Political cultures could be significant in understanding this phenomenon. Will Bartlett and I have argued that, the more a country’s political and business system allows for a top-down, non-transparent approach in the way its political leadership controls the state finances (for recipient countries) and the investments abroad (for investor countries), the more scope there is for such investments to raise red flags for corruption. Investments carried out behind closed doors by investors operating within a ‘sultanistic’ political culture (that is, one in which public and private resources are heavily blurred) heighten the risk of corrosive capital. This political culture ‘chimes’ with the top-down political-economic style present in several countries of the Western Balkans, many of which have experienced a retreat towards authoritarianism.
While this synergy of autocratic styles of leadership is usually (and, to a certain extent, not without reason) associated with non-Western countries’ malign influence in the region, corrosive capital does not necessarily map neatly on to non-Western vs Western investors. The presence of corrosive capital in the Balkans is as much a Western problem as a non-Western problem, as its facilitators (if not its actors) most often reside in the ‘global North’: the role of Western centres as enablers of non-transparent practices and transactions, including money laundering and reputation laundering, cannot be underestimated. This underlines how corrosive capital has the possibility to prosper, first and foremost, because the rule of law in the Western Balkan countries is extremely weak: the foreign influence can be malign only insofar as the inadequate rule of law provisions of the recipient countries make it so.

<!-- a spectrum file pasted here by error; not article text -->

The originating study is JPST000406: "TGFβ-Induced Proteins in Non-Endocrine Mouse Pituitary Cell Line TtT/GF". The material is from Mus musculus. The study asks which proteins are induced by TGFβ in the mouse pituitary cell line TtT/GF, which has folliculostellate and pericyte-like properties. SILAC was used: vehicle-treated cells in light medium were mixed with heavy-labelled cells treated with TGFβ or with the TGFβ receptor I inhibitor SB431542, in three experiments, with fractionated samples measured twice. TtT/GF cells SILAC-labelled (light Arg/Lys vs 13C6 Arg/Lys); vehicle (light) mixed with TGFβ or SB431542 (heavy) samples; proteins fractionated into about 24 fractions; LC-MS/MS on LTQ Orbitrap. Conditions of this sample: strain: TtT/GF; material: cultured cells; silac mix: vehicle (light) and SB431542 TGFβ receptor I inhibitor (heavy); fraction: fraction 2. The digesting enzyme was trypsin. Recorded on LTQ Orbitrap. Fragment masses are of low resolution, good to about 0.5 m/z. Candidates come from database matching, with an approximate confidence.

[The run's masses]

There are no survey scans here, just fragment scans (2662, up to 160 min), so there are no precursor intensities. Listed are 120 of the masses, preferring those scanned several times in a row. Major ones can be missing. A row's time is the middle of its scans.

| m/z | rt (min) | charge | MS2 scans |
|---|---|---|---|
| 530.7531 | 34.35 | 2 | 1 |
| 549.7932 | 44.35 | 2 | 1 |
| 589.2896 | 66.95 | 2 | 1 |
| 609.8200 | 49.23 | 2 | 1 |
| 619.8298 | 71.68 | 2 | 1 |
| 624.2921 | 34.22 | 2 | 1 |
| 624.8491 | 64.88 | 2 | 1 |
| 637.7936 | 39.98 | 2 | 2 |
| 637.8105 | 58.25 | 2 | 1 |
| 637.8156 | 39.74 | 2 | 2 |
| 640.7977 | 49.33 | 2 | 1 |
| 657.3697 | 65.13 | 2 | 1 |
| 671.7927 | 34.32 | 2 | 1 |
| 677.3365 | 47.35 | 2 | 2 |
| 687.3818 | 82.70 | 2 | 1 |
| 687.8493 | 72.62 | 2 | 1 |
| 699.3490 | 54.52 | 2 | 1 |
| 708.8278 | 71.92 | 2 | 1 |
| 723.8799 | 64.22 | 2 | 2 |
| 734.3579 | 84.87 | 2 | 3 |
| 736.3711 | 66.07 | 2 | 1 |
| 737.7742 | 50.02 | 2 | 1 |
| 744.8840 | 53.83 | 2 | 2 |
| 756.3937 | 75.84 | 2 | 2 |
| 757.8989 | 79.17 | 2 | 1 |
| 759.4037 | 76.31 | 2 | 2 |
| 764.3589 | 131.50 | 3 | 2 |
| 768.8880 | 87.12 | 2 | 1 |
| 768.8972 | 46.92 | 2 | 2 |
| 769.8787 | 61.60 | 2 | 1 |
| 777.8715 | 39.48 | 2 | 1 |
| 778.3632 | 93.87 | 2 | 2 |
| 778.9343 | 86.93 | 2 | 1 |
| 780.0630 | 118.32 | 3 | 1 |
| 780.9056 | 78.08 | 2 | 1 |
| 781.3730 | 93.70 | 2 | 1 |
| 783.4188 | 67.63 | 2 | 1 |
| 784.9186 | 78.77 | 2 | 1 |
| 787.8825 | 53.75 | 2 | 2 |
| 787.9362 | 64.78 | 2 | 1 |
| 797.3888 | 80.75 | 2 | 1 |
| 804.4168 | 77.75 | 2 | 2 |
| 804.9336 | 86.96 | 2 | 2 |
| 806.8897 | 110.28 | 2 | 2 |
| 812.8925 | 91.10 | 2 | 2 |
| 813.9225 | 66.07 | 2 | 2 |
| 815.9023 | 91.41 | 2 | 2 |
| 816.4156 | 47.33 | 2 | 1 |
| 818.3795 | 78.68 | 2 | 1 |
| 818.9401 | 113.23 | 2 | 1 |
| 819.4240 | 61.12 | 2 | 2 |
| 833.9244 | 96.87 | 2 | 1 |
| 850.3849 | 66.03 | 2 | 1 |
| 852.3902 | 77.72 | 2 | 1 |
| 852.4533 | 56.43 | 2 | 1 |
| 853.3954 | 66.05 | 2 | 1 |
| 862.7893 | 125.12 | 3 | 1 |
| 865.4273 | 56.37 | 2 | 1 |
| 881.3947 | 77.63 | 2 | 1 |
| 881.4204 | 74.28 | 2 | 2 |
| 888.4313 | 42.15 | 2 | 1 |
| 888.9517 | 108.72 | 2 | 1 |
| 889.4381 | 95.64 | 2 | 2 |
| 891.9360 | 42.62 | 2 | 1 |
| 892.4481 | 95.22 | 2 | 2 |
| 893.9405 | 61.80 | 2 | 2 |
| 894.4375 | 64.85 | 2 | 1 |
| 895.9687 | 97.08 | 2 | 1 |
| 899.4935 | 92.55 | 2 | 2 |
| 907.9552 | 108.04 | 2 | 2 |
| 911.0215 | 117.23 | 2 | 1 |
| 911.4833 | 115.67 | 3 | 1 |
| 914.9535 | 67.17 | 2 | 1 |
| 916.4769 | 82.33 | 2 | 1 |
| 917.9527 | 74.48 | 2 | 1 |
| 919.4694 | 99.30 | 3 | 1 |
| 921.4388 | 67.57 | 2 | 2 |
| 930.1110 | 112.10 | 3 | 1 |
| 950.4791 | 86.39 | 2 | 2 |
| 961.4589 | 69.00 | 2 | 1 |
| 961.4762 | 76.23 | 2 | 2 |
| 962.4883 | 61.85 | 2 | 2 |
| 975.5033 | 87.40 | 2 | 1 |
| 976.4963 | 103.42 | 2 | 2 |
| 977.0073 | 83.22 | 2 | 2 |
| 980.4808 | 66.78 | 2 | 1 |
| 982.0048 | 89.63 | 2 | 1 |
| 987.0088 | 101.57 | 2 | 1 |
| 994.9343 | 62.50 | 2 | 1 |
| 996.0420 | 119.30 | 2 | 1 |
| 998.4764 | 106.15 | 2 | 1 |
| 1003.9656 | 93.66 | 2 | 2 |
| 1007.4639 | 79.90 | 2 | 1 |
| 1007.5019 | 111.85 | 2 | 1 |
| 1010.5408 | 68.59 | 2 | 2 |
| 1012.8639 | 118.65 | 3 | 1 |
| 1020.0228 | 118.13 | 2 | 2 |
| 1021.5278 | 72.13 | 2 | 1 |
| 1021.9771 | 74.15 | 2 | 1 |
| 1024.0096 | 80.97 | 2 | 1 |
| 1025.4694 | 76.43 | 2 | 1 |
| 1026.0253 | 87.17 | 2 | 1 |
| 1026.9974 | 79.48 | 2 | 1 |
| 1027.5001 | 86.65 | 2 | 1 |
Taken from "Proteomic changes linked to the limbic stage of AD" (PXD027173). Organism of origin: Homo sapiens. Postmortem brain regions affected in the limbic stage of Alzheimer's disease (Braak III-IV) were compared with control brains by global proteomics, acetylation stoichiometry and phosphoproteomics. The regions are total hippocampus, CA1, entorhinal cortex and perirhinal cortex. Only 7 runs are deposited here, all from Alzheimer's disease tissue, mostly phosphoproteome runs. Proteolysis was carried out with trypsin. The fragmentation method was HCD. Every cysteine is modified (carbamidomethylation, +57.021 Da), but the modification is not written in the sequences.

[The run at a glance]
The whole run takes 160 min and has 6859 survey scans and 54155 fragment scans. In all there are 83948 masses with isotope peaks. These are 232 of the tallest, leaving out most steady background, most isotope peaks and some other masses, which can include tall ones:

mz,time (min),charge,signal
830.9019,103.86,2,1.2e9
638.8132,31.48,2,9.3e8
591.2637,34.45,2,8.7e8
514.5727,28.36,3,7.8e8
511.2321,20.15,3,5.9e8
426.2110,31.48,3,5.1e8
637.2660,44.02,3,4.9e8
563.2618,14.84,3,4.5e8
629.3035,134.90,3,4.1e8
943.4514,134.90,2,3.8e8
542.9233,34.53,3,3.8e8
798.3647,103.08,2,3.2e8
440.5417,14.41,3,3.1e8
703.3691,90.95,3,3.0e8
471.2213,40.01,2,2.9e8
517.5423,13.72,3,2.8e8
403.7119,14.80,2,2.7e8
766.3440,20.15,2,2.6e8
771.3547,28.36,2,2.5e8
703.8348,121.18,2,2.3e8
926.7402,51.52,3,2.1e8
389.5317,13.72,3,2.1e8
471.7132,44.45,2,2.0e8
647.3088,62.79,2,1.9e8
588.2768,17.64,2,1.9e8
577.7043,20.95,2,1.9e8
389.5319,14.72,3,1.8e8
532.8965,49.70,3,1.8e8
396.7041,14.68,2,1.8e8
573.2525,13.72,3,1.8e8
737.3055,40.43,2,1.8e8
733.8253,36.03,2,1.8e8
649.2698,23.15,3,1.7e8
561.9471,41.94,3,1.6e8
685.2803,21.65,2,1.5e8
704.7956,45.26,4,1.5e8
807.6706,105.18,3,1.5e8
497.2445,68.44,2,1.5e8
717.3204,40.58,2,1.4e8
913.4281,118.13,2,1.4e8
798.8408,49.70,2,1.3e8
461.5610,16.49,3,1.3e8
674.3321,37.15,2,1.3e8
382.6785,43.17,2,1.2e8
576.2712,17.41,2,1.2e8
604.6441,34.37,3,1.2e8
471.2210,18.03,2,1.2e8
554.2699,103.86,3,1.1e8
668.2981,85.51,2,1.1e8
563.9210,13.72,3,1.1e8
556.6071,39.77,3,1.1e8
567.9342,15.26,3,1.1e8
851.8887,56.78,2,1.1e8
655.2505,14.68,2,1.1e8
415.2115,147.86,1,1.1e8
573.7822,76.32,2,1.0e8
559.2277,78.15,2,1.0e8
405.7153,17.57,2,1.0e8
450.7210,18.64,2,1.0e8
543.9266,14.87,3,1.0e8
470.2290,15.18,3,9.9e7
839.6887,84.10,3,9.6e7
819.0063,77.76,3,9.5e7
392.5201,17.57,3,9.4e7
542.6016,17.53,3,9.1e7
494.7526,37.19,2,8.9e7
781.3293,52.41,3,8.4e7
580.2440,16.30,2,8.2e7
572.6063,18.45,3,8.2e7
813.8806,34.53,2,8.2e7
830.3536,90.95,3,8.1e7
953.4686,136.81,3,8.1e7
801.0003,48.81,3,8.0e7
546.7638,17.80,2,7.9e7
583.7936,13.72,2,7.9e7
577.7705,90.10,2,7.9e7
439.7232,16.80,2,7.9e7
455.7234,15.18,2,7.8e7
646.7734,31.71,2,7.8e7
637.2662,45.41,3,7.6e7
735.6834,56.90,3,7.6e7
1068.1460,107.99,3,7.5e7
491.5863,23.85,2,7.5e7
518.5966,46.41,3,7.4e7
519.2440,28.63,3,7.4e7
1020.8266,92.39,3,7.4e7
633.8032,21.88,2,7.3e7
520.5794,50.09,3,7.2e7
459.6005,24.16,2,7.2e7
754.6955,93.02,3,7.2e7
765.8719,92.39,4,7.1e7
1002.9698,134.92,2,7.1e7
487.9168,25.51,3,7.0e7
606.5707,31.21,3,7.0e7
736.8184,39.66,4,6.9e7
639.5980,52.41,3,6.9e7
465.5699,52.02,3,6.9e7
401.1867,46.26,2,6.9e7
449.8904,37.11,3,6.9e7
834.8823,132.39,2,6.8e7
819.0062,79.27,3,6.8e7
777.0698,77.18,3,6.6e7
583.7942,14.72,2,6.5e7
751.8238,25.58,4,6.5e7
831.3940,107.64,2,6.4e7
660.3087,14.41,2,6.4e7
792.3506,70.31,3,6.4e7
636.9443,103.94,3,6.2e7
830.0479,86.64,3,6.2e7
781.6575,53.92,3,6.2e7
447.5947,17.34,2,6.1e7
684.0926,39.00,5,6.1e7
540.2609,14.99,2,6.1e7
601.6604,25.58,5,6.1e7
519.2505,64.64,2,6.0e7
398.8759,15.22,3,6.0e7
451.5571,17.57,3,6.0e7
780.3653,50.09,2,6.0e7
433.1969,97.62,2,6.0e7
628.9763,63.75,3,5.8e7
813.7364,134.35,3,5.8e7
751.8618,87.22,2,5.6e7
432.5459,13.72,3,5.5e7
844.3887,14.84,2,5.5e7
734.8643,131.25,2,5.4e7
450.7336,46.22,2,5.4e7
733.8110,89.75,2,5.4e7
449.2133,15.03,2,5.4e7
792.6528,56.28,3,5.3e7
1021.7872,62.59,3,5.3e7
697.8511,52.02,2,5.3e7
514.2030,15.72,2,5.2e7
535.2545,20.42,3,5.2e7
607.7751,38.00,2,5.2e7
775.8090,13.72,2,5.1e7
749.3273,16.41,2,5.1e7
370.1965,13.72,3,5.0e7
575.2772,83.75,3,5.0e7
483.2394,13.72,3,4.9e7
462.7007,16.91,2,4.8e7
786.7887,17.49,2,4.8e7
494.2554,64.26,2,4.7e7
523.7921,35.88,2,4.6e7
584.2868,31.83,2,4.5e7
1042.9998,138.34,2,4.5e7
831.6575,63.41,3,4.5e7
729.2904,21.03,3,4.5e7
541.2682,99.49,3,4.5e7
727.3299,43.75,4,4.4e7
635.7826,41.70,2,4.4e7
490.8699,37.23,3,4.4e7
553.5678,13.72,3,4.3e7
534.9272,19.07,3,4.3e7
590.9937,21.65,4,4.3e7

It is not enough to attract any old ‘foreign investments’. Investment only stimulates economic growth that benefits the whole population if the right environment exists to create real value. That is why the use of the phrase malign influence to address only non-Western actors in the Balkans is misguided. In other words: it is the situation on the ground, not the origin of the ‘foreign actor’, that really counts in guaranteeing the transparency and utility of foreign investments.
In designing a way forward in their engagement with the region, the EU and the US should be wary of engaging in the same game used by Russian, Chinese, Emirati or other non-Western investors. Rather than pursue informal practices that risk encouraging rent-seeking behaviour, they should provide alternatives and think about a renewed engagement with the Balkans that promises to be truly transformative.
The US special representative for the Balkans, Matt Palmer, has recently encouraged increased US business engagement: this is wholly positive, and should be accompanied by a call for Western companies to apply the same standards abroad that they apply at home – operating within the rule of law and thus acting as role models. Furthermore, a new approach to EU enlargement that prioritises strengthening the rule of law is desperately needed. Such a combination of integrity in practice and renewed conditionality could stimulate good governance, and start to turn the vicious circle into a virtuous one.
This text is originally published on the official blog for the Centre for the Study of Corruption at the University of Sussex